This space will only continue to blur as time marches on. Think of developments like consumers ordering and paying for their groceries online and then quickly picking up their order on the grocery store’s curb on their way home from work. This optionality for consumers is only going to increase in the future. For a payments company to survive in this environment, they need to have a presence in both digital and physical transactions. This partnership (and the others likely to follow) ensures PayPal has a solid footing in both spaces.

Yes, short term it might hurt margins. Transferring money via Visa is more expensive than using ACH, but giving users that option is a customer-friendly move that might drive their payment transactions per account higher too. Schulman emphasized how this empowers their account holders with more choices and options on a question taken from an analyst during the Q&A session, saying:

You know, choice is something that everybody has been talking about. What issuers want, what we want, is the ability for a consumer to make a choice, to have options as to what payment tender type they want to pay with. What that basically means is that, you know, a consumer could pay with their credit, with ACAs, with debit, with cash, with P2P, with PayPal credit, any of those, but it’s the option of the consumer to make that choice.

Long term, I’m pretty sure I like it even if their margins are hurt short term.

Again, that is just my initial personal opinion on the matter and would love to hear from others what they think.

Here are the other highlights from the call:

• One Touch is now the most rapidly adopted PayPal product in history. 25 million PayPal users have opted into the feature, 2 million merchants offer it, and it’s conversion rate stands at a blistering 87%.

• Venmo dominates the P2P payments space. More than $4 billion was processed on the platform, a 141% YOY increase and a 25% QOQ increase!. The Pay with Venmo initiative was mentioned in passing, only given a “steady progress” is being made update. I wish we had heard more on this but almost all of the talk and the questions surrounded the Visa partnership.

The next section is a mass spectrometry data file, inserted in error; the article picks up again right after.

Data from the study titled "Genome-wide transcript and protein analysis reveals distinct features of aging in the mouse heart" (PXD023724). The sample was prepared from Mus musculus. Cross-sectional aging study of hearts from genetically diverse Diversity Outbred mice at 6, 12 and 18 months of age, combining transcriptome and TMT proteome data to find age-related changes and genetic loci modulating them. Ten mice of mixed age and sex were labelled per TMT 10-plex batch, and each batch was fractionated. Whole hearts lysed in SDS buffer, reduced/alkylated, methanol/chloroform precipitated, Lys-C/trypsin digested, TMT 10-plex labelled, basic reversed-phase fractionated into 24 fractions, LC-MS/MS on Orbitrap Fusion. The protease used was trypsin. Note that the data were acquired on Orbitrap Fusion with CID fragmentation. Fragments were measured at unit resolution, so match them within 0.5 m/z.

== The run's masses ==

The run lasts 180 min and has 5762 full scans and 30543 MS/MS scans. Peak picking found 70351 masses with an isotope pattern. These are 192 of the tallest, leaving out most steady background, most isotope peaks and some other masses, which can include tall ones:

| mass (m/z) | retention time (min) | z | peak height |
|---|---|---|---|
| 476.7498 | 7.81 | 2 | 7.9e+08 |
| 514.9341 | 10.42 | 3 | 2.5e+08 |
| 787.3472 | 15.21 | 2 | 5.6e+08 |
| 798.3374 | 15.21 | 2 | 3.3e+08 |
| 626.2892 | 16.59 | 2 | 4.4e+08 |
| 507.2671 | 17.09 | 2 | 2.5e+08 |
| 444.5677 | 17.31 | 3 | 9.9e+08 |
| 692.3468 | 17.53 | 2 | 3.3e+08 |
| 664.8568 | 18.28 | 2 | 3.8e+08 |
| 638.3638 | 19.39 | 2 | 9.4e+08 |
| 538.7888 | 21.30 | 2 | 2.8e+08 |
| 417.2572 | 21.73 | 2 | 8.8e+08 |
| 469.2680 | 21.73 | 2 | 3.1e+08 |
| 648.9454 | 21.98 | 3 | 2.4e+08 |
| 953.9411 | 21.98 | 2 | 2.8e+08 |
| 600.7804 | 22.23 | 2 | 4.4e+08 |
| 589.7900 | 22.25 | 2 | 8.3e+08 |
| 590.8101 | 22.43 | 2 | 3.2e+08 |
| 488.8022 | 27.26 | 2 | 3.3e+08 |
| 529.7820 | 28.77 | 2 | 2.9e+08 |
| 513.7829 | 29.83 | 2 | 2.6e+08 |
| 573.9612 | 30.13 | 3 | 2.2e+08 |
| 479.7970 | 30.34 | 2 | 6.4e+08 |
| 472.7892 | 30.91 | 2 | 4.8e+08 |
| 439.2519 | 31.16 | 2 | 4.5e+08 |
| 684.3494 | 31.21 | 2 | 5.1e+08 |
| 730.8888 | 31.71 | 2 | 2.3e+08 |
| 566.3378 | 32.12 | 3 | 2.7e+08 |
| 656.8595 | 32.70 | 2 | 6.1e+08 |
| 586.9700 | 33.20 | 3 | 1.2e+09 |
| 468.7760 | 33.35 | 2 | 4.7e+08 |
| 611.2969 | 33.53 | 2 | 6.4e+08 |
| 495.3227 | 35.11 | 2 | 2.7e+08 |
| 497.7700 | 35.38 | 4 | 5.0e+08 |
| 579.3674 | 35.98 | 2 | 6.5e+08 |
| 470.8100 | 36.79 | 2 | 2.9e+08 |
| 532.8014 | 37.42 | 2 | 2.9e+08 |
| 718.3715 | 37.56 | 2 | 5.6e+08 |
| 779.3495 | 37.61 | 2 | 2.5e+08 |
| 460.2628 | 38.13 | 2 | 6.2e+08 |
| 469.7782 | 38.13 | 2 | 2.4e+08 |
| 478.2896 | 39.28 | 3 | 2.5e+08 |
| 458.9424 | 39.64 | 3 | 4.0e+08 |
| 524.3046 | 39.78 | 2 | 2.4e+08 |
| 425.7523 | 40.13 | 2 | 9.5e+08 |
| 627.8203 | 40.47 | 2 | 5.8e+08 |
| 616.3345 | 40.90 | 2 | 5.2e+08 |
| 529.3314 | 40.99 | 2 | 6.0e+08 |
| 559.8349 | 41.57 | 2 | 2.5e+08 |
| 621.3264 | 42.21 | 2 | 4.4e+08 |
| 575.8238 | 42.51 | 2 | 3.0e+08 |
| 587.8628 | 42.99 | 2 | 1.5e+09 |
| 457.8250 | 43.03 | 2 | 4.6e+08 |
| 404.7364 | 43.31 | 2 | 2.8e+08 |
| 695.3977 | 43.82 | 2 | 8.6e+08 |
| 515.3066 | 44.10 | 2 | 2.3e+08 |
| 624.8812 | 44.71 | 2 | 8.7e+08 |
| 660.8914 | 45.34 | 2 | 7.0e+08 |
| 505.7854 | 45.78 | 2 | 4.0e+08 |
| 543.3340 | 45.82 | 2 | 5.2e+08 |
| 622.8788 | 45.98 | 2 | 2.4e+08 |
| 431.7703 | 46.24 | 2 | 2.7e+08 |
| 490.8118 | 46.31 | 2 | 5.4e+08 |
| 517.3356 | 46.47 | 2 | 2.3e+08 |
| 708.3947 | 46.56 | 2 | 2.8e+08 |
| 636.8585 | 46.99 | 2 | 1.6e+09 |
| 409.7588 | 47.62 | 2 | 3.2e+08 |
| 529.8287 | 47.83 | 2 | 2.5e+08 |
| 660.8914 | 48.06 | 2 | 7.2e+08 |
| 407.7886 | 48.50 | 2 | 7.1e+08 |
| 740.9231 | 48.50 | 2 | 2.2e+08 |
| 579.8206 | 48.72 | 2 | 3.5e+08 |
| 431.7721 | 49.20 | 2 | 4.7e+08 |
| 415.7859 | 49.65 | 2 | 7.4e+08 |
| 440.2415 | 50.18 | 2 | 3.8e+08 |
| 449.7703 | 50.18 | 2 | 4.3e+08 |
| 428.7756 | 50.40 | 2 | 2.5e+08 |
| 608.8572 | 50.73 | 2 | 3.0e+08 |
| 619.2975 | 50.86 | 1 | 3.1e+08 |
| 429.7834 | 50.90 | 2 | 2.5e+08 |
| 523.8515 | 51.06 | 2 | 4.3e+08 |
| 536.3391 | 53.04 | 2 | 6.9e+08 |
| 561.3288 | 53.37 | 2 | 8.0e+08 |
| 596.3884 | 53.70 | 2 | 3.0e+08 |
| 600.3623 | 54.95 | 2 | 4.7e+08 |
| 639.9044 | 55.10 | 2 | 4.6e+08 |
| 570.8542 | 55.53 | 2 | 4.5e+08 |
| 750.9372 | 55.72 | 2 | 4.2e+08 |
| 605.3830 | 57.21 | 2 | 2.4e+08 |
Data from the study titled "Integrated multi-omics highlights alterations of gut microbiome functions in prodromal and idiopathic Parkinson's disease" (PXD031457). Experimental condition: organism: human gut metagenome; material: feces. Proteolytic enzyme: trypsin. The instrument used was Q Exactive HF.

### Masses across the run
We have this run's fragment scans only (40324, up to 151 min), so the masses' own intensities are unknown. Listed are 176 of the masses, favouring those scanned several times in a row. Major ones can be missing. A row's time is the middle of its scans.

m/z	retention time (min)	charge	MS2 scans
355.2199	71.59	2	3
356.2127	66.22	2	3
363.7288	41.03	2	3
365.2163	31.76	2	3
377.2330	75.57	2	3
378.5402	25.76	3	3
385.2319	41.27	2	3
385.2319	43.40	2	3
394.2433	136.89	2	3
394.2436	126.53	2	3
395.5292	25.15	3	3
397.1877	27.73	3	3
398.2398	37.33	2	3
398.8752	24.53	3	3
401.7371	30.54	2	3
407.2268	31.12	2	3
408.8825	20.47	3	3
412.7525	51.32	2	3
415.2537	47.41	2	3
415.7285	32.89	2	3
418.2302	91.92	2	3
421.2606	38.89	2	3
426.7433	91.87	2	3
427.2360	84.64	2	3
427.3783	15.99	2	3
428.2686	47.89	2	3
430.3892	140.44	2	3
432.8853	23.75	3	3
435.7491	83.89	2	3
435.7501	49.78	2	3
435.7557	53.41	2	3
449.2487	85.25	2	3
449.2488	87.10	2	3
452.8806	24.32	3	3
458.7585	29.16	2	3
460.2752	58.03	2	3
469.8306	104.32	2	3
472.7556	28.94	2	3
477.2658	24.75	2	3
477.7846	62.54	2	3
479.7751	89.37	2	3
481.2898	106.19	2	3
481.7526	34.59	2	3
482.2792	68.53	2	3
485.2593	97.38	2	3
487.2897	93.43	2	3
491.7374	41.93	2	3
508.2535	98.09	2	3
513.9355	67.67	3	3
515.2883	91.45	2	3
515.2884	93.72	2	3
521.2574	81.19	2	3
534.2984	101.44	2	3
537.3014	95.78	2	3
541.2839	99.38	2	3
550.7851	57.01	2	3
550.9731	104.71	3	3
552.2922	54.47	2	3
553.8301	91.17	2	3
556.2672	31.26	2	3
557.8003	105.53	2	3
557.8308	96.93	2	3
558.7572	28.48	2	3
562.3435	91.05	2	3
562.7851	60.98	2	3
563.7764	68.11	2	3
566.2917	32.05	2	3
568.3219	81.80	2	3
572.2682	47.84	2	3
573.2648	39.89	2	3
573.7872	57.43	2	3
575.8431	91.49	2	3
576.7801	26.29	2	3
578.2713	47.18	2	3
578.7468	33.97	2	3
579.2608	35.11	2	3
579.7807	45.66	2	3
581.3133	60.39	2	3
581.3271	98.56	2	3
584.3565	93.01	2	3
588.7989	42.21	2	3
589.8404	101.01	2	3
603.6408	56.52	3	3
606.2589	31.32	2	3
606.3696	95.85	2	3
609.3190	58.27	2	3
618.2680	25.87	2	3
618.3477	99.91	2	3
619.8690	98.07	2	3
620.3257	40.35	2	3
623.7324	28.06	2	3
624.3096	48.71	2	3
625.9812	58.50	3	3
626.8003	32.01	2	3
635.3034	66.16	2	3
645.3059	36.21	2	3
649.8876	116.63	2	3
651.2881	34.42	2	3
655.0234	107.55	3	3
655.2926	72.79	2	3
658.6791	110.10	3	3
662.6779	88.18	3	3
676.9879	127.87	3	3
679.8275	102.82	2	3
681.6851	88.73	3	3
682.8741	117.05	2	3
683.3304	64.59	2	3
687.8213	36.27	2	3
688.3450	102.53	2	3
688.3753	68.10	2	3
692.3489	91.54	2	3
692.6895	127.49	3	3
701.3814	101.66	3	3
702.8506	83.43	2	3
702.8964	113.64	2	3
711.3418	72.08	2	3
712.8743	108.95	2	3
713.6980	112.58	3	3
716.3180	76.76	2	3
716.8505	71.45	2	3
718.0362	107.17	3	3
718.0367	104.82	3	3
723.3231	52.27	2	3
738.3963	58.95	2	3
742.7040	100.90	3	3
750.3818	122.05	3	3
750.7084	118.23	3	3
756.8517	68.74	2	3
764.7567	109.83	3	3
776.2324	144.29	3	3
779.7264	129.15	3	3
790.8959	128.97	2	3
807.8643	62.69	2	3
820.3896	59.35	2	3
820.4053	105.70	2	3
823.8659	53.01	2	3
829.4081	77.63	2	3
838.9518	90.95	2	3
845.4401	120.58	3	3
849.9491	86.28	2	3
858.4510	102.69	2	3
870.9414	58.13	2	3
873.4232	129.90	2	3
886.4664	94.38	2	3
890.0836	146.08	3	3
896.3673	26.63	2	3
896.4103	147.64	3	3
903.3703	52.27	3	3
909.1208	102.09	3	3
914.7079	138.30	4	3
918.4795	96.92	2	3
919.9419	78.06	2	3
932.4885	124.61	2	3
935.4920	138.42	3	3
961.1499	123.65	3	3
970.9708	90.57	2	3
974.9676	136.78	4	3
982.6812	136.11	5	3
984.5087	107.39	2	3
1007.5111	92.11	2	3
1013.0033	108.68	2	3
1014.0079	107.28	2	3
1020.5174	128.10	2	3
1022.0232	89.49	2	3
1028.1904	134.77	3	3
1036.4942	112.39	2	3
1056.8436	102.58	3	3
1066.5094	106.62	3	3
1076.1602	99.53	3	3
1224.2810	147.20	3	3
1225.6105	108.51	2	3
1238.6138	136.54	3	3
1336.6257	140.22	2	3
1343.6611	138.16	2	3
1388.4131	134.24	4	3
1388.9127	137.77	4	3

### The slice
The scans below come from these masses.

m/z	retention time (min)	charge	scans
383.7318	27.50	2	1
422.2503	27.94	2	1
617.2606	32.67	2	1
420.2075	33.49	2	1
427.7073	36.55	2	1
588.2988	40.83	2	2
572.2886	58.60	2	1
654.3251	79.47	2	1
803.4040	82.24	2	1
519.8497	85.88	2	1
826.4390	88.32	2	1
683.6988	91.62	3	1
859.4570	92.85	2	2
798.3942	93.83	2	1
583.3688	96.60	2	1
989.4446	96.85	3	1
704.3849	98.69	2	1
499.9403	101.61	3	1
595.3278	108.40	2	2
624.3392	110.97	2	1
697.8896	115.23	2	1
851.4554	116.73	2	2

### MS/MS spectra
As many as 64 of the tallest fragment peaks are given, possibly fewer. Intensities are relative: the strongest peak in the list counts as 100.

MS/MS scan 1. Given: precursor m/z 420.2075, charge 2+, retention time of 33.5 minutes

• Xoom more than doubled net new account this quarter compared to last year, more than 70% of Xoom transactions were performed on mobile device, can now be used to send people money in 53 different countries. No other updates were given, so I assume they still expect Xoom to begin adding to profits in 2017.

• More than $24 billion was processed via mobile, a 56% increase YOY. Mobile payments now represent 28% of PayPal total payment volume.

• Pinterest partnership – Braintree powers 80% of Pinterest launch merchants and I thought this was pretty neat:

Building on this infrastructure, we are now powering Pinterest’s new shopping bag functionality that lets shoppers pick items from across the web, collect them in a shopping cart, and make a single purchase. This brings over 10 million unique products to pinners for even richer and more convenient in-context shopping experience.

• PayPal’s merchant services division brought in $71.3 billion in the quarter, a 36% YOY increase. Merchant service customers include IKEA, Carnival Cruise brands, Russia’s Vkontakte (Europe’s largest social network), Talbot’s, Cathay Pacific, and Evenbrite.

That’s about all I got. Again, in my eyes, it was another solid quarter for PayPal and the Visa deal was a good long-term deal for both parties. Questions? Comments? Thoughts?